Brockles is correct. By "cracked" I was thinking about what happened to my 2000 V6 Accord; the mount on the block side had cracked and required welding some additional metal onto the block to repair.

Having a loose engine (lots of movement, as described above) can also cause other components to wear prematurely, like the A/C tensioner.

Regarding cost:
Oh my -- this is all VERY easy work -- no engine pulling involved! (Stealerships charge $125/hr+ .. theres no way they are pulling the motor for $500!).

Depends on where you are. My "stealership" charges $75/hr for labor, and about 5 hours is right to pull an engine from an Accord (or at least disconnect the hard bits, hook it up, and lift/drop it enough to replace the mounts) with a generous allowance for parts.
Incidentally, there is also no value at all in having a dealer perform your oil changes - as long as the grade and quality of oil is maintained (ie fully synthetic in most cases) an oil change is the most basic maintenance possible. Save your money in future.
Incidentally, there is also no value at all in having a dealer perform your oil changes - as long as the grade and quality of oil is maintained (ie fully synthetic in most cases) an oil change is the most basic maintenance possible. Save your money in future.
My "stealership" charges the same -- $19.99 -- as my local Jiffy Lube for an oil and filter change, and they use OEM filters. I've never had a problem with dealer service; I have had endless problems with cheaper services (including a cracked airbox when they did a "50 point inspection" and told me I needed to replace the air filter I'd just replaced two weeks prior) and will almost always take my car to the dealership these days because I know there's recourse if something goes wrong.
posted by SpecialK at 7:31 PM on February 14, 2009


Brockles pretty much has it; I would only add that engine mount changes don't necessarily involve pulling the engine out of the car. On Hondas, maybe; on Subarus, Alfa Romeos, Lancias and Plymouths, they don't.
posted by jet_silver at 7:33 PM on February 14, 2009


Oops. Sorry about the double quote. I seem to have a bit of brain damage tonight.
posted by SpecialK at 7:33 PM on February 14, 2009


Thanks for the tip about RepairPal -- something like that was exactly what I was looking for.

As far as the repairs at hand go, I came in with the impression that 'cracked' engine mounts weren't a huge deal at the moment, like Brockles said. But I understand where everyone else is coming from, and I know I ought to get them replaced in the near future, though not necessarily immediately. I'm driving a '99 V6 Accord that only recently broke 90k, so the car still has quite a bit of life left in it.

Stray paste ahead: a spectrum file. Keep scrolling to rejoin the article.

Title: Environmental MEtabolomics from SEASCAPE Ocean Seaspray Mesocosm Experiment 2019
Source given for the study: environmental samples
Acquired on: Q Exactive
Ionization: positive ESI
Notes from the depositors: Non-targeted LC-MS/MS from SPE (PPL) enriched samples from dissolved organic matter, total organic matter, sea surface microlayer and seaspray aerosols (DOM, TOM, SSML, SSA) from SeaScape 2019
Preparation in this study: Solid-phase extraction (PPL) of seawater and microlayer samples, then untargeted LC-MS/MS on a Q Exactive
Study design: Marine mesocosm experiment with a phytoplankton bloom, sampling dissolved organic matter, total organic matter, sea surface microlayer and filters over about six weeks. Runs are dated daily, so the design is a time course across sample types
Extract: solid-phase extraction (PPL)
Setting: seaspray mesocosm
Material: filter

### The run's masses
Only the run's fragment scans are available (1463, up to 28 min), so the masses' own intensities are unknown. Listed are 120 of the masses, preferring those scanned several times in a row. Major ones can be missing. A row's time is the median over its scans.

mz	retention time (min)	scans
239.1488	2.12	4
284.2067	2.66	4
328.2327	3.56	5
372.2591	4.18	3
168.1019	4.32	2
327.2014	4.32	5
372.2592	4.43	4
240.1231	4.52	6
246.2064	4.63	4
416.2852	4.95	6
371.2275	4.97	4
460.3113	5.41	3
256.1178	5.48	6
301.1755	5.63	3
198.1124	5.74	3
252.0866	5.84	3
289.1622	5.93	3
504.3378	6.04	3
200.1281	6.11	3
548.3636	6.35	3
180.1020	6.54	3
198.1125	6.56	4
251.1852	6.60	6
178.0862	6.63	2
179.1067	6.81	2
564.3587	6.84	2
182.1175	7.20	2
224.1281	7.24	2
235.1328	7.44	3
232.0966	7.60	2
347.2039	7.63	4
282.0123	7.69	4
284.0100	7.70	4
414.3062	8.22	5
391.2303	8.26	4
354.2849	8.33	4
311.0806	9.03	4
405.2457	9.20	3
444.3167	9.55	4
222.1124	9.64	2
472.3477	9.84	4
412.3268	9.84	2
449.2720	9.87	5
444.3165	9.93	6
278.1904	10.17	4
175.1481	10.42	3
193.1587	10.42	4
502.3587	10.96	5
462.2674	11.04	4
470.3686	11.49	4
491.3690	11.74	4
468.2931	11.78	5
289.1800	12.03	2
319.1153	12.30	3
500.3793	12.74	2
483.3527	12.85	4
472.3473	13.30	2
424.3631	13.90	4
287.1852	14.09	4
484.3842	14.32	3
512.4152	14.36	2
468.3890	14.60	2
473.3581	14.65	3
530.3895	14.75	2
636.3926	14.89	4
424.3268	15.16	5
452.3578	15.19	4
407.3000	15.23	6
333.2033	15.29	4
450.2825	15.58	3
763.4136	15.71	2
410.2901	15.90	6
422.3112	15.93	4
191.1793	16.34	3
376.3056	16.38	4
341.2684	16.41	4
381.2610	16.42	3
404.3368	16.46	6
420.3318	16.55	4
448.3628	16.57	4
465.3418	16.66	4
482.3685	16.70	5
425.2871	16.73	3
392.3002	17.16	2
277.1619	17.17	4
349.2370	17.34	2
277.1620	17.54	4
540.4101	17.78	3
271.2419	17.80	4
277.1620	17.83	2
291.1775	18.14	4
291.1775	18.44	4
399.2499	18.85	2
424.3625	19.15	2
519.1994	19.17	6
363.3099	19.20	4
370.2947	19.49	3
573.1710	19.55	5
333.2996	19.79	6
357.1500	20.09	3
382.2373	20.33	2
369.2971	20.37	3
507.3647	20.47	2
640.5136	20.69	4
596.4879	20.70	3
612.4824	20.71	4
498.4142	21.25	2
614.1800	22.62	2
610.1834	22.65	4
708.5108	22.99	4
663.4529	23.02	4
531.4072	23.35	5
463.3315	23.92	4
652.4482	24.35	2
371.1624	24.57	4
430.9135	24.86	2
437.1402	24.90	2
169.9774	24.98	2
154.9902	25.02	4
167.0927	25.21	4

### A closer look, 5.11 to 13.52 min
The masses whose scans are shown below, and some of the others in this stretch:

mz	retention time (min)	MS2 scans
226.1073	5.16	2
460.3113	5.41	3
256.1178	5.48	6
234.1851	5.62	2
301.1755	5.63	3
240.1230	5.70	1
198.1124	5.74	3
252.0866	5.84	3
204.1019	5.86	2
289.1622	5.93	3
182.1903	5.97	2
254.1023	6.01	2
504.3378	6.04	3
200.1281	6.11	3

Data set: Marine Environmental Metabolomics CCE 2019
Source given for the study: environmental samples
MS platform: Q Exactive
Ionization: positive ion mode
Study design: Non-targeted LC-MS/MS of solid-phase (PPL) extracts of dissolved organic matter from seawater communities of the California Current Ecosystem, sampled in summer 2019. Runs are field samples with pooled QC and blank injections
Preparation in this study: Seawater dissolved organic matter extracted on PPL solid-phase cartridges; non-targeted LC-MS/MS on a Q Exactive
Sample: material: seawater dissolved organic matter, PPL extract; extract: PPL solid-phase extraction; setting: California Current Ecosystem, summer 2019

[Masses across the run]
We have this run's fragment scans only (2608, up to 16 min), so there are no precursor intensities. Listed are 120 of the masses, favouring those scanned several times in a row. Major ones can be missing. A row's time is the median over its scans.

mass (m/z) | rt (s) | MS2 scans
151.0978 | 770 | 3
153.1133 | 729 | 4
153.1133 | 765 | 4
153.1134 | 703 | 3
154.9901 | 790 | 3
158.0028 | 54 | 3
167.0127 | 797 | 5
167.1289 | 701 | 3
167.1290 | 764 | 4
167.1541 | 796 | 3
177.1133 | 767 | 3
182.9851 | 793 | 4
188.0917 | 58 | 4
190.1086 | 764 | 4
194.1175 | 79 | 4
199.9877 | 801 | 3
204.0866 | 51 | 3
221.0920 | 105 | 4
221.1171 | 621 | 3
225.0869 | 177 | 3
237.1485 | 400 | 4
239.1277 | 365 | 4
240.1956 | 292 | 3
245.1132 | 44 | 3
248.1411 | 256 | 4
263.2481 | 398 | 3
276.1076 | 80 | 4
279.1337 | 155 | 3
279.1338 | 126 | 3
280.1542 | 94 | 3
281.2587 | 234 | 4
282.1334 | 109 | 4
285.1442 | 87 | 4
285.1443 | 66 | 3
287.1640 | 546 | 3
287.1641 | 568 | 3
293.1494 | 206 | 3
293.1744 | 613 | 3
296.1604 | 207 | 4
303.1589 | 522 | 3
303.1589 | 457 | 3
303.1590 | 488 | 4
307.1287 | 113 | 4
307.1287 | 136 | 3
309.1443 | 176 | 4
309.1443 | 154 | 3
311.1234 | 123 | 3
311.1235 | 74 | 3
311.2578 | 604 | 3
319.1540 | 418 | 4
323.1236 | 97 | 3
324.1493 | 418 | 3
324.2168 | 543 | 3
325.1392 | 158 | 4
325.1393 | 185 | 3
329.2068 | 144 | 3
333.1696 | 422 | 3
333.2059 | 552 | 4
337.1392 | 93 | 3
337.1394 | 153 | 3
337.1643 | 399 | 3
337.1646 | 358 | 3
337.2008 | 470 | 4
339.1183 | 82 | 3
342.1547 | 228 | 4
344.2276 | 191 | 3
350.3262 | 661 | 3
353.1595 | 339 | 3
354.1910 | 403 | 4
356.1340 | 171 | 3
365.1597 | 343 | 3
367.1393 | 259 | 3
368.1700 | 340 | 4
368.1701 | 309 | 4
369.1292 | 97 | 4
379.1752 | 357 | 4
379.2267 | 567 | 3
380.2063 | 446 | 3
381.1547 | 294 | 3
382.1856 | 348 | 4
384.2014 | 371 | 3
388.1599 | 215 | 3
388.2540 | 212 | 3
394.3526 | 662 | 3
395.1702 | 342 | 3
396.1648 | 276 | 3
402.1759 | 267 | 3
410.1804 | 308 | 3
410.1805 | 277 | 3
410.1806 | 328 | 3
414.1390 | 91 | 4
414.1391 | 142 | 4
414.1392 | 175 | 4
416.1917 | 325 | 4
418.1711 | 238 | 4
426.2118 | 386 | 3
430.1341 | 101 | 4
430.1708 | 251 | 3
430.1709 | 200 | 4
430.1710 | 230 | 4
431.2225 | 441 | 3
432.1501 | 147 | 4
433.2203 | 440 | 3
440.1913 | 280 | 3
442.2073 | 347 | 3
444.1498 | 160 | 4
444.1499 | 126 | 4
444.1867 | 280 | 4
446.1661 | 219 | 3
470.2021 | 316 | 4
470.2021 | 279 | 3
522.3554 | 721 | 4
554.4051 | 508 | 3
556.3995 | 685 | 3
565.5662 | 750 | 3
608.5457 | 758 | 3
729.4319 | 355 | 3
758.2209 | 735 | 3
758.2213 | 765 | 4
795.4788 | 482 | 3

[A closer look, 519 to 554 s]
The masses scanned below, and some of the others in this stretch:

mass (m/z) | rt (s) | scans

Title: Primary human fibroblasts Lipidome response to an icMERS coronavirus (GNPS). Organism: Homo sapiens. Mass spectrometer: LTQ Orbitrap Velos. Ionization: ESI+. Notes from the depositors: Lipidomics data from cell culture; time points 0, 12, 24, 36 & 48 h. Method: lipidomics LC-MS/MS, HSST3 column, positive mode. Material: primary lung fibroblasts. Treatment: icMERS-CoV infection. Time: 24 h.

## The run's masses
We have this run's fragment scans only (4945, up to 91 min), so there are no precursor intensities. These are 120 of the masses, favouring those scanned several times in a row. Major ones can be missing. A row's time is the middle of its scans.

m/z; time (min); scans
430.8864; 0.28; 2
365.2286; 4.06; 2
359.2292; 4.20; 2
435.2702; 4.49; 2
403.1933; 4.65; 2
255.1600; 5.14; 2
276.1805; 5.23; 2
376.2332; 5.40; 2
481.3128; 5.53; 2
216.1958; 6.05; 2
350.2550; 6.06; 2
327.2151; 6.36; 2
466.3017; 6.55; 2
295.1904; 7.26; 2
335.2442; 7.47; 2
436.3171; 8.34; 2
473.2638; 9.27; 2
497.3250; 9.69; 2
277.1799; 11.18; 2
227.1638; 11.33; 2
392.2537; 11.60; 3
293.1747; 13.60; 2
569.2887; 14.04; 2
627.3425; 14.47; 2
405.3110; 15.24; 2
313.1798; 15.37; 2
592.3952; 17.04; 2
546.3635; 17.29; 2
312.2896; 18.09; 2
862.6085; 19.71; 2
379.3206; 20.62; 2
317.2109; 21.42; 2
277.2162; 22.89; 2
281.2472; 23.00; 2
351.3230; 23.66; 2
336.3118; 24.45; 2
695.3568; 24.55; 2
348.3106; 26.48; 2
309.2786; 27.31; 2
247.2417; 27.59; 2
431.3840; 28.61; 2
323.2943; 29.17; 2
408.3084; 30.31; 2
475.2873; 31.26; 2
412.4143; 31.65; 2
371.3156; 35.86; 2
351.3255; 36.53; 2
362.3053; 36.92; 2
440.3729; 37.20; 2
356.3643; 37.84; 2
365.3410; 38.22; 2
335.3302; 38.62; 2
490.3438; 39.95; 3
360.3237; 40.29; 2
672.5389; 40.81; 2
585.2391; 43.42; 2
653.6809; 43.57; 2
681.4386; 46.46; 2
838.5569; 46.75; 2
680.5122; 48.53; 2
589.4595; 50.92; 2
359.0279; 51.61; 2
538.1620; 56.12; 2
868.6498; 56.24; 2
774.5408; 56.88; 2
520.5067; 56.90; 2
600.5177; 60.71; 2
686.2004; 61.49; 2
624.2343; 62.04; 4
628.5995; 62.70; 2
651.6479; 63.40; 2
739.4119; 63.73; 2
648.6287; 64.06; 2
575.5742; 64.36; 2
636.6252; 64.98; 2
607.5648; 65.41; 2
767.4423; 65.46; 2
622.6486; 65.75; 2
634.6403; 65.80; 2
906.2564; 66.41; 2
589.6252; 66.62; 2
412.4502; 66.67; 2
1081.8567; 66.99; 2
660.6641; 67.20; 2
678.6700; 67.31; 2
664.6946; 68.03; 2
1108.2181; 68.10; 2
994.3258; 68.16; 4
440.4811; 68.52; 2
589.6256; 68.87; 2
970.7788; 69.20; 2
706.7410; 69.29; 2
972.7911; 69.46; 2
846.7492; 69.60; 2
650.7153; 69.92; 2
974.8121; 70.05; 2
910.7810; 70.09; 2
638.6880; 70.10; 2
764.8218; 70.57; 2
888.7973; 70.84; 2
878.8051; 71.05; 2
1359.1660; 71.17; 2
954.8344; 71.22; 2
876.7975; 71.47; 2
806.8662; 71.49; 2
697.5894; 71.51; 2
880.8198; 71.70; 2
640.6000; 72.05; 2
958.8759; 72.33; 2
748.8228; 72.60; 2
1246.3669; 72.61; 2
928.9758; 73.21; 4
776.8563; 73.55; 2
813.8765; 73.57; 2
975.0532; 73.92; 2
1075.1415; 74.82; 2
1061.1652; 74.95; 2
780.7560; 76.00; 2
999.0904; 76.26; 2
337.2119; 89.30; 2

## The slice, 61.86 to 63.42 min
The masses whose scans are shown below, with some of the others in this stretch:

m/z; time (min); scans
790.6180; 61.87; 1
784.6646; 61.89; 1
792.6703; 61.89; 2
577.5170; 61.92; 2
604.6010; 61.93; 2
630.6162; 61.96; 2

Oil changes at the dealers I go to aren't that big a deal for me. My Dodge dealer does my Caravan for $9.99, and my Honda dealer does it for about $20. I know I might be able to save a few bucks by going to an independent shop, but, like SpecialK, I've had absolutely nightmarish scenarios with your typical oil change shops. Not to mention, they're not always going to point out things like, hey, your CV boot is messed up. And, hm, the free car wash, I suppose? Well, I couldn't care less about that, but the point is that I'm pretty happy about where I am now, given that it's a relatively small expense. And I'm sure I could save a few more bucks doing it myself, but, eh, it's been a few years since I've done that, too, and I'm pretty complacent about not having to do all the work.

Thanks for all the answers so far!
posted by SpringAquifer at 7:51 PM on February 14, 2009


i was told to replace cv boots and cracked honda mounts 90,000 miles ago
needless to say i didnt. lucky i guess
posted by dougiedd at 7:52 PM on February 14, 2009


A half axle replacement is a 30 minute job for an experienced Honda tech. My guy can do it in 15-20 minutes on my '91 Accord. All they have to do is take the wheel off, put it on the lift, remove the cotter pin that holds the ball joint together and whack on it a few times in the right place with a 5lb sledge hammer to get the ball joint apart, then pull out the old one, put the new one on, put the cotter pin back in drop the car and remount the wheel.

If I had a lift I could do one in under an hour...it's so easy my guy at the dealership will do it for $20.

You can get a remanufactured half-axle for under $50 at Autozone. I think they charge $70 or 80, of which $30 or 40 is a core charge that you get back when you give them the old half axle. I used to have the number of a guy who would rebuild a half axle (both joints) for $20, but I lost his number and they wear out so infrequently it's just been easier to go to AutoZone.

Whether the motor mounts are a big deal depends on what is cracked. If it's the metal, it's gotta be replaced soon. If it's the rubber, it can wait until you feel significant vibration.
posted by wierdo at 10:05 PM on February 14, 2009


Like brakes, tires, etc -- CV joints tend to go in pairs.

This is not true.


Really? I was only going by my personal experience -- but it seems as though mine always go within 15k miles of eachother. I drive 35k/mi yr, so my 6 months might be 3 years for someone else.
posted by SirStan at 9:07 AM on February 15, 2009


Personal experience alone is not a good enough reason to make blanket statements, though. Any one single person can be an edge case, particularly as their driving styles and habits can have an enormous influence on failure of components.
posted by Brockles at 2:38 PM on February 15, 2009